Opinion by Matt S.
Esports doesn’t need the Olympics. It shouldn’t be an Olympic sport. There is an increasingly vocal perception out there that esports will enter the Olympics. But that would benefit no one, and be a wasted opportunity for others.
Make no mistake, the explosion in esports has been incredible, and great for so many people. Esports events fill stadiums, and are increasingly broadcast through television, or even cinema. By 2020, esports could generate as much as $1.5 billion in revenue. That is a mainstream activity by definition. In addition to being a huge commercial opportunity, though, the really great thing about esports is the kind of opportunities and inspiration it has afforded people who are otherwise uncomfortable with conventional sport. People who are passionate about playing games now have heroes and potential careers to aspire to, and those opportunities are precious. It’s hard not to be inspired by the growth of esports, and what it has come to mean for so many people.
But all of that growth, which shows no sign of abating, has happened without the slightest whisper of games becoming an Olympic event. And if games are never included in the Olympics, the esports scene isn’t going to lose a beat. There are plenty of other sports that have not needed the Olympics to become important; sports like cricket, NFL (Gridiron in America), motorsports, or AFL (in Australia). Esports, as with these sports, has grown organically and by itself. The simple reality is that there are certain sports or competitive activities whose growth is driven through cultures gaining mainstream attention, and the amplifying effect of the Olympics doesn’t really benefit them in any substantial way.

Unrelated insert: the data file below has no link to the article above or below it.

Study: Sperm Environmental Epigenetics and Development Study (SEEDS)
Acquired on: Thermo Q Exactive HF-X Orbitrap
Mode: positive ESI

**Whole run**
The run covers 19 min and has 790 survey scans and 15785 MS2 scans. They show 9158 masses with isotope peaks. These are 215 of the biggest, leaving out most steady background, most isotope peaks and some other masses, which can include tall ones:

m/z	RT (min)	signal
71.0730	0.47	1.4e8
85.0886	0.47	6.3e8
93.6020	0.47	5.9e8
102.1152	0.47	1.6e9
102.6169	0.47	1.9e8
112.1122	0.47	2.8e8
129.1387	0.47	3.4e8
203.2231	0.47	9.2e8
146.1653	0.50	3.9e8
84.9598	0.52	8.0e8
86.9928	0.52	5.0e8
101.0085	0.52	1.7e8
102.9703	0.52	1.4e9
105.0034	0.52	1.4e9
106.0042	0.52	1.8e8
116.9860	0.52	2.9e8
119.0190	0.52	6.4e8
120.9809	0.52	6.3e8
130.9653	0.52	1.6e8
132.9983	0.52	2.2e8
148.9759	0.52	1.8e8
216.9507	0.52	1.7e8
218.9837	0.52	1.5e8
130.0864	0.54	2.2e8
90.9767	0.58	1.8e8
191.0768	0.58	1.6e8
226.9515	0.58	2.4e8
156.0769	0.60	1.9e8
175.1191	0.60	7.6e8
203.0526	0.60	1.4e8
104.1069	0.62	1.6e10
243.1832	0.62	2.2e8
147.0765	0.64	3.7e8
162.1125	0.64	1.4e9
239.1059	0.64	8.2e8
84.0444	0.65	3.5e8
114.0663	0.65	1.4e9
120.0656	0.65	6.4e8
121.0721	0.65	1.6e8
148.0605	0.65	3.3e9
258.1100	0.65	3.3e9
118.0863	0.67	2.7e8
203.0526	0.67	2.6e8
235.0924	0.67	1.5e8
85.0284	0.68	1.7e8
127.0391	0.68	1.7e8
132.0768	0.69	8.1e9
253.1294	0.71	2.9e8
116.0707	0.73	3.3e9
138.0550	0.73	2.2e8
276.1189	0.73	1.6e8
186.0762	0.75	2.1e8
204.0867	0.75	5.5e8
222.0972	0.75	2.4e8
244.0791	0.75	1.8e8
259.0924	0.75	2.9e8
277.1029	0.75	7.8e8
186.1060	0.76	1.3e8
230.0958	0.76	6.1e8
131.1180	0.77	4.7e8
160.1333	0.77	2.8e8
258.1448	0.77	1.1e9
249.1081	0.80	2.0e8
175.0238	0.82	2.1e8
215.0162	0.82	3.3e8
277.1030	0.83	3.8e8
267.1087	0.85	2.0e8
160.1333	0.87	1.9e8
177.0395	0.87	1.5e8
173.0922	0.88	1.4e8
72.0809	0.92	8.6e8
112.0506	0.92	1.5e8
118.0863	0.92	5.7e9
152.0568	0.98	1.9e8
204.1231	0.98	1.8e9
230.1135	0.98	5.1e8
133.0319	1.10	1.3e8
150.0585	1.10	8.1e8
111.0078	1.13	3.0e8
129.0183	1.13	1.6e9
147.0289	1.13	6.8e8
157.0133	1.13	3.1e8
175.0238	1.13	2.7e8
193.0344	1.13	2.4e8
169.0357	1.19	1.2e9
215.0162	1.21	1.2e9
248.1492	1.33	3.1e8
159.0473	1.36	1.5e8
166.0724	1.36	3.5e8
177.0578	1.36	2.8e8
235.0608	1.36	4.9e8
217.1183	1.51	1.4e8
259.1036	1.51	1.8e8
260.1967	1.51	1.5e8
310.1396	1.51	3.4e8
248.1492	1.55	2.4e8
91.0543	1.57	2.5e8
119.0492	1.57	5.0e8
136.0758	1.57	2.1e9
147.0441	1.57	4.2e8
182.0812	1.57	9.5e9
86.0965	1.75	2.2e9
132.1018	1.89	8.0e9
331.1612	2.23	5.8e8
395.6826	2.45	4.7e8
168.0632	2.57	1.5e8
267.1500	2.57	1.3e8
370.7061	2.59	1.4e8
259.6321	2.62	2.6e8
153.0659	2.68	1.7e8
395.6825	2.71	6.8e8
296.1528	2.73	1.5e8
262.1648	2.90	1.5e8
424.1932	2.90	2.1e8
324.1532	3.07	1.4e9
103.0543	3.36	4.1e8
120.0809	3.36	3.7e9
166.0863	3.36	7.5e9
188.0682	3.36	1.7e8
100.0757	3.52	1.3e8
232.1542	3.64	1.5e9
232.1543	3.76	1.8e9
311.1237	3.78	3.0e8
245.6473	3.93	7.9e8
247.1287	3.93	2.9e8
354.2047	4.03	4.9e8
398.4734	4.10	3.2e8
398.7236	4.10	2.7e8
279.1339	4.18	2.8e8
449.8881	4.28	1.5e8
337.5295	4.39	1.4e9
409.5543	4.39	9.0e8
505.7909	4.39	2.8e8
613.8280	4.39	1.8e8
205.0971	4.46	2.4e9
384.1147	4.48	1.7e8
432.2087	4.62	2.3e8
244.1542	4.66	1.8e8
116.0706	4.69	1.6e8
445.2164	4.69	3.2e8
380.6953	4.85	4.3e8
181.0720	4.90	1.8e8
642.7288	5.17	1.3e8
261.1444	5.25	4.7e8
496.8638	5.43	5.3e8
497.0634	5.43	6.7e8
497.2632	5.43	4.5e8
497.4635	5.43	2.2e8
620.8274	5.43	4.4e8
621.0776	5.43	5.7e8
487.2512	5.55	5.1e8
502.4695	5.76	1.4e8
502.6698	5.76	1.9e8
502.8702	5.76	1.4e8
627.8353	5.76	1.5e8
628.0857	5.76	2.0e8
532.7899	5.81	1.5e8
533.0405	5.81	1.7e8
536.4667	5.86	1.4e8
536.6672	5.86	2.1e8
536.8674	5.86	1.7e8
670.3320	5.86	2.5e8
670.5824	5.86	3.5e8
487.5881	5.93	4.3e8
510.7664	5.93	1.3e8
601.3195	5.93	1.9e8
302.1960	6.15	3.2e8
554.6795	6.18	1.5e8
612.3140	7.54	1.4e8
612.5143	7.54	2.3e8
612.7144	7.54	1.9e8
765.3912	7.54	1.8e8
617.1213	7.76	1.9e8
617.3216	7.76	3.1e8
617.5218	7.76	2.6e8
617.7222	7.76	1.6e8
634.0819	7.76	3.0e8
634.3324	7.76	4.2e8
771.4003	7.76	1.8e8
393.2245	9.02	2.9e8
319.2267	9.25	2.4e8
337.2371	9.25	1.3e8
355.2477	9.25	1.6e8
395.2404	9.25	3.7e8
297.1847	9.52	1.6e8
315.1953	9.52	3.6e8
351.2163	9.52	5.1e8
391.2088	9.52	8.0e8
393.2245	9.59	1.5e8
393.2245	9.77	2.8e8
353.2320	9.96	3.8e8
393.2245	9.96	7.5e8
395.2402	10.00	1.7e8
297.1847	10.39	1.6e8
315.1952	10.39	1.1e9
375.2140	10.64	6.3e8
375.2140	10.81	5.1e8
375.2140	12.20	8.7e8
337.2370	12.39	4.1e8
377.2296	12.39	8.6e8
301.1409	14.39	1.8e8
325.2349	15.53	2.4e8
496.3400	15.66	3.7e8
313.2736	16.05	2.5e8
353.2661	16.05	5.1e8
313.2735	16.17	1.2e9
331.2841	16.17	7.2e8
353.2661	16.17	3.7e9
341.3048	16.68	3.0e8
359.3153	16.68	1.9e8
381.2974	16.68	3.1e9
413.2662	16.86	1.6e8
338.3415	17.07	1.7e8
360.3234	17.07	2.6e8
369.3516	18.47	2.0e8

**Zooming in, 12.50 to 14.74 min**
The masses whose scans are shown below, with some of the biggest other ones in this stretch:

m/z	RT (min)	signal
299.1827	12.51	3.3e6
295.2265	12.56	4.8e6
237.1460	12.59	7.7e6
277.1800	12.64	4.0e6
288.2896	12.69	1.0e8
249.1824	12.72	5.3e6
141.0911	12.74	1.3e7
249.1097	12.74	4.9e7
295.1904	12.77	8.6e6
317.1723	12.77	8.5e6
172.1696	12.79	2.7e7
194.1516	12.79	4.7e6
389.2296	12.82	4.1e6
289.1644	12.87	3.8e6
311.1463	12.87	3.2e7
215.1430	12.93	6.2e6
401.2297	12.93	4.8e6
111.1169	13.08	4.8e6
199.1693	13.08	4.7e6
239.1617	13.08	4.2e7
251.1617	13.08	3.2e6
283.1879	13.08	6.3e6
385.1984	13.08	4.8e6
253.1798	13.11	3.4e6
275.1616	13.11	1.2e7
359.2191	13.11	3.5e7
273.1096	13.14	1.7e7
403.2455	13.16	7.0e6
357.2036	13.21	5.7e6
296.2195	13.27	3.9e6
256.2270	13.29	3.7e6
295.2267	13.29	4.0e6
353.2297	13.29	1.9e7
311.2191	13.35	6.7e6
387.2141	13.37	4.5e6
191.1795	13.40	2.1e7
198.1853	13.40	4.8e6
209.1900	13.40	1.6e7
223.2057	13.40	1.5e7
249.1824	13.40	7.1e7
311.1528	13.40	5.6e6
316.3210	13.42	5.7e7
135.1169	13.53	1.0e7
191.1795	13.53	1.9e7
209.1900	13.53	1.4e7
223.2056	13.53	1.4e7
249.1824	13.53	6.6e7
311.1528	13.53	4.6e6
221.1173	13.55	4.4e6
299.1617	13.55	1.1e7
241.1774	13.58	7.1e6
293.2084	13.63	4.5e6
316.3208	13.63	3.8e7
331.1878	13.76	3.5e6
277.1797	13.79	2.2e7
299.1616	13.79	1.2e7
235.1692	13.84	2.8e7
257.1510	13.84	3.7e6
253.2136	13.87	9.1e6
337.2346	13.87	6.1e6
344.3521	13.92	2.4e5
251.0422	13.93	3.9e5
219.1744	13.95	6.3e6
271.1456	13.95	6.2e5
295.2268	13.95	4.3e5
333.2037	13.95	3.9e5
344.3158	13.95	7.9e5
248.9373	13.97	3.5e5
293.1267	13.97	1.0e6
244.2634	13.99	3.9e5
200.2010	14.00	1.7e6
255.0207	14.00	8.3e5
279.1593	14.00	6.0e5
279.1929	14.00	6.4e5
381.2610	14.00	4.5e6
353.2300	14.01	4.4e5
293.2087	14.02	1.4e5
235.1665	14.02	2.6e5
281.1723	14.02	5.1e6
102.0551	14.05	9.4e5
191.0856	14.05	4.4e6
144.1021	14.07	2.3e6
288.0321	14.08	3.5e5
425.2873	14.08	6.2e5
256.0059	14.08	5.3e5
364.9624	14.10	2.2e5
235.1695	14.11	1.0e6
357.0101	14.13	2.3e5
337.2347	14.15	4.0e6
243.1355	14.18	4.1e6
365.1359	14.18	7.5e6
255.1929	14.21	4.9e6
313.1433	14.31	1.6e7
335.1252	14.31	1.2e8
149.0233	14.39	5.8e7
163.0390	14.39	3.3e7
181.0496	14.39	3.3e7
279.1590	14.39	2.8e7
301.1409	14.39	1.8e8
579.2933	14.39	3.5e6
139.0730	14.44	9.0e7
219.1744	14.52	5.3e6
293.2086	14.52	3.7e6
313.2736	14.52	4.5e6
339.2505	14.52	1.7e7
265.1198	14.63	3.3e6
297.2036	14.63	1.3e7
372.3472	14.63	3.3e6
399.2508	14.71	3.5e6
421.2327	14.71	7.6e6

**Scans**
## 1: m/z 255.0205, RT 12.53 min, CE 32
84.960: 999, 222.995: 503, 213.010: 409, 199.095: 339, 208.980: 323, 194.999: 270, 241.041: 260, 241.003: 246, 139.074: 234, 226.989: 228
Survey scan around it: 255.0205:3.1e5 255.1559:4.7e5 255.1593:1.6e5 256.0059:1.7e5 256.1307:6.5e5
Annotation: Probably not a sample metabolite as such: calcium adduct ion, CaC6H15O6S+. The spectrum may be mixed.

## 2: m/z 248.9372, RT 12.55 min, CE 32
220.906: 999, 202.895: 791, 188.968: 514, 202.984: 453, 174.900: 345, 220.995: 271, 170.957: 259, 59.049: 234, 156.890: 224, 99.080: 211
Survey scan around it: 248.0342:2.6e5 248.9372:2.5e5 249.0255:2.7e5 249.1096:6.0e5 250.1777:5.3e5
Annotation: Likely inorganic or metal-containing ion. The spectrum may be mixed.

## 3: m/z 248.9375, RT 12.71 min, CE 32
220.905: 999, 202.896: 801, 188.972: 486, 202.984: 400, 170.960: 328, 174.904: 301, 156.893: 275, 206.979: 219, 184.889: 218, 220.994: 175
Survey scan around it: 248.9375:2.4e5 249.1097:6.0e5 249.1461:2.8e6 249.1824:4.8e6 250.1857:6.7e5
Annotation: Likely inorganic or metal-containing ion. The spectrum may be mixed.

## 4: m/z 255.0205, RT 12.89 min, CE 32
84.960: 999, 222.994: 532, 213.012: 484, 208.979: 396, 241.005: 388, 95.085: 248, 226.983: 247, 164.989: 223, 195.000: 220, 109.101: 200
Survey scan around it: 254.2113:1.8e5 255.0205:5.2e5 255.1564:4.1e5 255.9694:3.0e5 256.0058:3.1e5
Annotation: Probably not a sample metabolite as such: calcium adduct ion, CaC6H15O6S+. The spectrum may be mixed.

Take the sports that have been included in the 2020 Games in Tokyo. These sports include sports climbing, surfing and karate. It’s hard to gauge exact numbers of people who participate in these sports, of course (especially since there are so many recreational players who have no intention of entering competition), but it’s safe to say that none of these sports have the kind of commercial interest nor draws the raw numbers that esports does on a day-to-day basis. All three sports will, however, experience a significant uplift in participation following the Olympics. For example, following the London Olympics, England saw an uptick of 750,000 people playing sports regularly. As that article highlights, many of those people did indeed take up sports that were involved in the Olympics – running, cycling and sailing all benefit substantially.